Theorizing Language Contact: From Synchrony to Diachrony

Research output: Chapter in Book/Report/Conference proceedingChapterpeer-review


‘Language contact’ is a metaphor that captures the use of multiple languages in the repertoire of individuals and communities, and the possible effects of multilingualism on the structural development of the languages involved. This chapter proposes that we must move away from the traditional metaphor of ‘contact’ as involving fully discrete, separate, and self-contained language systems, and instead to embrace a more holistic and usage-based view of the way bilinguals employ their communicative resources. It provides examples illustrating how users maintain a balance between them, providing snap-shots of synchronic use of language. ‘Angloromani’ is the term that is widely used in the scholarly literature to refer to the incorporation of a Romani-derived lexicon in the English varieties used by Romani Gypsies in Britain and North America. Domari, the Indo-Aryan language of the peripatetic Dom of the Middle East, has absorbed strong influences from the surrounding languages, in particular Arabic.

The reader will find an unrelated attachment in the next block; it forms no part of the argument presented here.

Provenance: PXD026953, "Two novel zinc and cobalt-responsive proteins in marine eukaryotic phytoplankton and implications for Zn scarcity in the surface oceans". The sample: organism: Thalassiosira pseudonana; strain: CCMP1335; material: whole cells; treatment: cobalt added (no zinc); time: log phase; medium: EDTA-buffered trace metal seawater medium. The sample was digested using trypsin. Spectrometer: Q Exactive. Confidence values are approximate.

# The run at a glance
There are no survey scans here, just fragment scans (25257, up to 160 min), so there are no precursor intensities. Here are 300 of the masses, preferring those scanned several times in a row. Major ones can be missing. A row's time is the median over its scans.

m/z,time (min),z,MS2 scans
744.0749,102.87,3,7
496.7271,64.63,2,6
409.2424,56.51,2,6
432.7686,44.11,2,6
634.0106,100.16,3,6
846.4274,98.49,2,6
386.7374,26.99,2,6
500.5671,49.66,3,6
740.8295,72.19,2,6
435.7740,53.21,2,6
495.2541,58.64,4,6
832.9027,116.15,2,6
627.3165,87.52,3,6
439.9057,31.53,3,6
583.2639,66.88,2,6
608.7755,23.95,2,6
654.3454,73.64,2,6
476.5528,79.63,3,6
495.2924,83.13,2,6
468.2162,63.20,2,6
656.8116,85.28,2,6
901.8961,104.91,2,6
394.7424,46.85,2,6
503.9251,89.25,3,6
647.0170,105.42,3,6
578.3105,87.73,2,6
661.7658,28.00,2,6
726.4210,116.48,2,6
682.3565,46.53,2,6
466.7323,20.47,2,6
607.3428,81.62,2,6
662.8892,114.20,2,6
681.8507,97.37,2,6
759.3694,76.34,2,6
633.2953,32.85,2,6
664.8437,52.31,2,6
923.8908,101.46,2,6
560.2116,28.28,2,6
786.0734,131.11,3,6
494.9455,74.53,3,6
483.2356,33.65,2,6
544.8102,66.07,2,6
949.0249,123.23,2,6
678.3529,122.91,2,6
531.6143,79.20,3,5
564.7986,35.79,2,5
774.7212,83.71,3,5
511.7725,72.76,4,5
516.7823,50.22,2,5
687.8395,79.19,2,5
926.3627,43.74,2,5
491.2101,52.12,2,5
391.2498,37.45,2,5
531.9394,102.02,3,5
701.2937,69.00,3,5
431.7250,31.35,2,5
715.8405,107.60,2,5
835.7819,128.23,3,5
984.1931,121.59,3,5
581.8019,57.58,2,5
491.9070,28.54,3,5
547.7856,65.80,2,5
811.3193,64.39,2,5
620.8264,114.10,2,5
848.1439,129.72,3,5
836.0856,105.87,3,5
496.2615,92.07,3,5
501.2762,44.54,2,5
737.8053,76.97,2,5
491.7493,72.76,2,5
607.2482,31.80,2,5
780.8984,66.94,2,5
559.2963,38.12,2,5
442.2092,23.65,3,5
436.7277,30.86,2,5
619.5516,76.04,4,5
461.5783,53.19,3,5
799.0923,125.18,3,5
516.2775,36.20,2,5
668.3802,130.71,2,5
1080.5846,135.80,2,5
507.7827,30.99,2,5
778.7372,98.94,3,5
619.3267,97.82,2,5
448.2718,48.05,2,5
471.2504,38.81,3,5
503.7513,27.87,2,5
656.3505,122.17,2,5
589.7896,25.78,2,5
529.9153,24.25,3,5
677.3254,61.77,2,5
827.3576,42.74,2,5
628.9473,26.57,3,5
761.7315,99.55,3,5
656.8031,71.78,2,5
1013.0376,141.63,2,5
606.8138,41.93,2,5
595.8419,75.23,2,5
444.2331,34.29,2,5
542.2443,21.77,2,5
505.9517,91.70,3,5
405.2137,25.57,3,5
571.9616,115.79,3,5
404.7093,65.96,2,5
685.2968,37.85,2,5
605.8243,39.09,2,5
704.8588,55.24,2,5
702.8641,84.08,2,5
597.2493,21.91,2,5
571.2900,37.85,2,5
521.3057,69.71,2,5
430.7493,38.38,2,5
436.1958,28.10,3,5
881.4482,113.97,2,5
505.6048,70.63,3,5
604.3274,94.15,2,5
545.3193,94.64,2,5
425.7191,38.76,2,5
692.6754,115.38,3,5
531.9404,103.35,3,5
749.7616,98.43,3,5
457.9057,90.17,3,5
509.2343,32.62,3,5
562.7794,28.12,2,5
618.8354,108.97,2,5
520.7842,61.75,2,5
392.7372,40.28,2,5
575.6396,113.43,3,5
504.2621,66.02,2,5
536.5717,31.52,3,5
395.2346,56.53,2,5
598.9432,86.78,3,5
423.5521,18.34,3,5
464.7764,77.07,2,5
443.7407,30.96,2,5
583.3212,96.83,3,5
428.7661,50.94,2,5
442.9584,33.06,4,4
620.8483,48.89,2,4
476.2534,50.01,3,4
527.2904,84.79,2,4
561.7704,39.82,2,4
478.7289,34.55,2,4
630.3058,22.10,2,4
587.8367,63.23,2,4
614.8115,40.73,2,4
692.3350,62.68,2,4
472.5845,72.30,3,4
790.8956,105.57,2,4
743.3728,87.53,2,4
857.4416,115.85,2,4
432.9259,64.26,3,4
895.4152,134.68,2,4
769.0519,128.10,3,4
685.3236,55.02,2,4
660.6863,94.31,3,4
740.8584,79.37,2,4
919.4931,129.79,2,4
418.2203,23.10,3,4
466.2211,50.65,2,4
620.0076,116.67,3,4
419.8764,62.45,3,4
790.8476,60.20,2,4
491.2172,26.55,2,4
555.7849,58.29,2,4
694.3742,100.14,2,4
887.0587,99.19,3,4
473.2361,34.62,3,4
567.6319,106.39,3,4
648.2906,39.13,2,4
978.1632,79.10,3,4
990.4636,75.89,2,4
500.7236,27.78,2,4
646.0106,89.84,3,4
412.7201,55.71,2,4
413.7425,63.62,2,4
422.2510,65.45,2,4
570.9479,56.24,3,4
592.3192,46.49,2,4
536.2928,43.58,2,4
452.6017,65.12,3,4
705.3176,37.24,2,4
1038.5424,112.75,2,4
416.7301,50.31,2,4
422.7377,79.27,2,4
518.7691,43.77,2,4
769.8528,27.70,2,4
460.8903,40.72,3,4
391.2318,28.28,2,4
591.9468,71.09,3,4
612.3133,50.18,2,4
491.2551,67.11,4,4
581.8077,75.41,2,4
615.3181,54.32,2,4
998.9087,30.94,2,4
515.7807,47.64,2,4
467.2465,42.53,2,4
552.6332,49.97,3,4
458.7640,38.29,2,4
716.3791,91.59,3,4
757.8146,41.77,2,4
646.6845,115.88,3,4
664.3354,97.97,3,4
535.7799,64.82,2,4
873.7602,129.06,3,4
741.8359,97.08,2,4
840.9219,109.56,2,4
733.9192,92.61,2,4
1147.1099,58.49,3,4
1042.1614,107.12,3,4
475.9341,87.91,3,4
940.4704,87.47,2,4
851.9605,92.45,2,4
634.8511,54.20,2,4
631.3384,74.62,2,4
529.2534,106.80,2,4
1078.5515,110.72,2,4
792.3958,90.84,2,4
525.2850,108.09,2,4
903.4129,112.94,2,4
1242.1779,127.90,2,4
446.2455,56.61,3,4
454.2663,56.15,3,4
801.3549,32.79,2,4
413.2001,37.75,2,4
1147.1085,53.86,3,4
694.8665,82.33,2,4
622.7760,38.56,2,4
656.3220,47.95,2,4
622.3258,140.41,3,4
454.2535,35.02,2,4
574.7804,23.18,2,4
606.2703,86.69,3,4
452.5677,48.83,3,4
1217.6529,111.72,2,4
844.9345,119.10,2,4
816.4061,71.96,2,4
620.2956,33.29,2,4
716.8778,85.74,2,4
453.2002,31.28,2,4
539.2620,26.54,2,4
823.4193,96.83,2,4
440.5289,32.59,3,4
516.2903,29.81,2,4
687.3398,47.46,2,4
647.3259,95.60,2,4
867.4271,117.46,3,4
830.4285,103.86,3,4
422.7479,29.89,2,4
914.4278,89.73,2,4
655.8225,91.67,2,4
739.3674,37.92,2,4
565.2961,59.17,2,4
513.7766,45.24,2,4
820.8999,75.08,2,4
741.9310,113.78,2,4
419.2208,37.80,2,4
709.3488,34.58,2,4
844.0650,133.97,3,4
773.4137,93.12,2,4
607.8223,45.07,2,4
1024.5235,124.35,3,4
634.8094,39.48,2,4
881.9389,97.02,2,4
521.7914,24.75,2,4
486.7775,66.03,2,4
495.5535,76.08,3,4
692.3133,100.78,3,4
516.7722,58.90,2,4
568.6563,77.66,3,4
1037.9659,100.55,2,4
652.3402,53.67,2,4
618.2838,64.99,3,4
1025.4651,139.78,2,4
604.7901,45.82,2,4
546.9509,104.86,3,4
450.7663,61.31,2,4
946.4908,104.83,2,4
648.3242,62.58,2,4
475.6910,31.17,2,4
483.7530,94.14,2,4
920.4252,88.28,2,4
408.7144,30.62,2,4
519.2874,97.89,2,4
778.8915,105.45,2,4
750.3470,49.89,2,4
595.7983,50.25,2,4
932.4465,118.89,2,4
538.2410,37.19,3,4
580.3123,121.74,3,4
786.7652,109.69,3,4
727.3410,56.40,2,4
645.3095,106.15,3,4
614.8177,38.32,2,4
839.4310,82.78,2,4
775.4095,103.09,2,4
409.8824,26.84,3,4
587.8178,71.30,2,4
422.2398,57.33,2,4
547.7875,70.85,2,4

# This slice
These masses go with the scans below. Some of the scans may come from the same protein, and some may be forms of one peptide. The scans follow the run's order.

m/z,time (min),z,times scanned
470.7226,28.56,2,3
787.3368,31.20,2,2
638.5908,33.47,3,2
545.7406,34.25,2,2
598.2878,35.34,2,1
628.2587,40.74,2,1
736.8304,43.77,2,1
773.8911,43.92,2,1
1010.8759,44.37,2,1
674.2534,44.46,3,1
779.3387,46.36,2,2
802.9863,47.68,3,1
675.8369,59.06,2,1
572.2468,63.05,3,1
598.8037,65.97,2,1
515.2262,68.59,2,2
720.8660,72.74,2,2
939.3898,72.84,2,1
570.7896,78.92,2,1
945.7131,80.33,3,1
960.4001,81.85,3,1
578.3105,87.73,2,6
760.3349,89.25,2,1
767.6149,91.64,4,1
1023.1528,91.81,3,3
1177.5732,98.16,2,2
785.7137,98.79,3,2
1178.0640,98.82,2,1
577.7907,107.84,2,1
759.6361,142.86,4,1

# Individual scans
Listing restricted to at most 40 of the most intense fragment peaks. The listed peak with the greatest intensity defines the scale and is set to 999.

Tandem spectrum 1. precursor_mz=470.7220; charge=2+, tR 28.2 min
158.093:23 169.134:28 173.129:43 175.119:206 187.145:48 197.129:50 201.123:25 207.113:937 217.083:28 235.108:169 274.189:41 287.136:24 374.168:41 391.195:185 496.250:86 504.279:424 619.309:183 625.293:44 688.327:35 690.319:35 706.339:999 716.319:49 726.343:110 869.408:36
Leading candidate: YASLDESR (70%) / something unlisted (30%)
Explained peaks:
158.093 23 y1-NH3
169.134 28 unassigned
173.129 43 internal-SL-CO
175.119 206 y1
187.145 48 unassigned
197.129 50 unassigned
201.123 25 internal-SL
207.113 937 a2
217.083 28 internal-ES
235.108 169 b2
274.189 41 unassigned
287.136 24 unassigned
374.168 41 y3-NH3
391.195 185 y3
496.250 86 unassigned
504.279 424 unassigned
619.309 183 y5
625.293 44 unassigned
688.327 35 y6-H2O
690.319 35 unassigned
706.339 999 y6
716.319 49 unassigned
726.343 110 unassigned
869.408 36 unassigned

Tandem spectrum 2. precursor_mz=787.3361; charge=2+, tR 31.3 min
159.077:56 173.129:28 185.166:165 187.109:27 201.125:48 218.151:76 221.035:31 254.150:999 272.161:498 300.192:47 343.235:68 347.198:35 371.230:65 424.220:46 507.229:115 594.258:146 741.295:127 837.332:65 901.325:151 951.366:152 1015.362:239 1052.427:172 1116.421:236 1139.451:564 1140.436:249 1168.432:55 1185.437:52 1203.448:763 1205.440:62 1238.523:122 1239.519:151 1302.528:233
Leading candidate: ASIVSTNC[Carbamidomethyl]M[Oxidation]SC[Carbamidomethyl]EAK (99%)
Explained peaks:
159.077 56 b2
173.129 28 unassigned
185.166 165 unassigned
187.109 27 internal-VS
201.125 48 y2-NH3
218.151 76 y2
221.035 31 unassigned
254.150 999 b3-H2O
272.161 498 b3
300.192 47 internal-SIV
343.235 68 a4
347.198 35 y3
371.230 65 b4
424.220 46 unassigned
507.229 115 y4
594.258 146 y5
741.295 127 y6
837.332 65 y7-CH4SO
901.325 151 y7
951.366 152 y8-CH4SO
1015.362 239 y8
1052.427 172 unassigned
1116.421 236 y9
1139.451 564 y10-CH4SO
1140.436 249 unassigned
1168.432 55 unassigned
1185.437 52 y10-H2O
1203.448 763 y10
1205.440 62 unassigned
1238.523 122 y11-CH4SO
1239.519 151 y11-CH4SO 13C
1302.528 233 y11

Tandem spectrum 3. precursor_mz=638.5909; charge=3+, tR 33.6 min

Original languageEnglish
Title of host publicationThe Handbook of Historical Linguistics, Volume II
Number of pages18
ISBN (Electronic)9781118732168
ISBN (Print)9781118732212
StatePublished - 1 Jan 2020
Externally publishedYes

Bibliographical note

Publisher Copyright:
© 2021 John Wiley & Sons, Inc.


  • Angloromani
  • Bilinguals
  • Domari
  • English varieties
  • Language contact
  • Multilingualism
  • Self-contained language systems

ASJC Scopus subject areas

  • General Arts and Humanities
  • General Social Sciences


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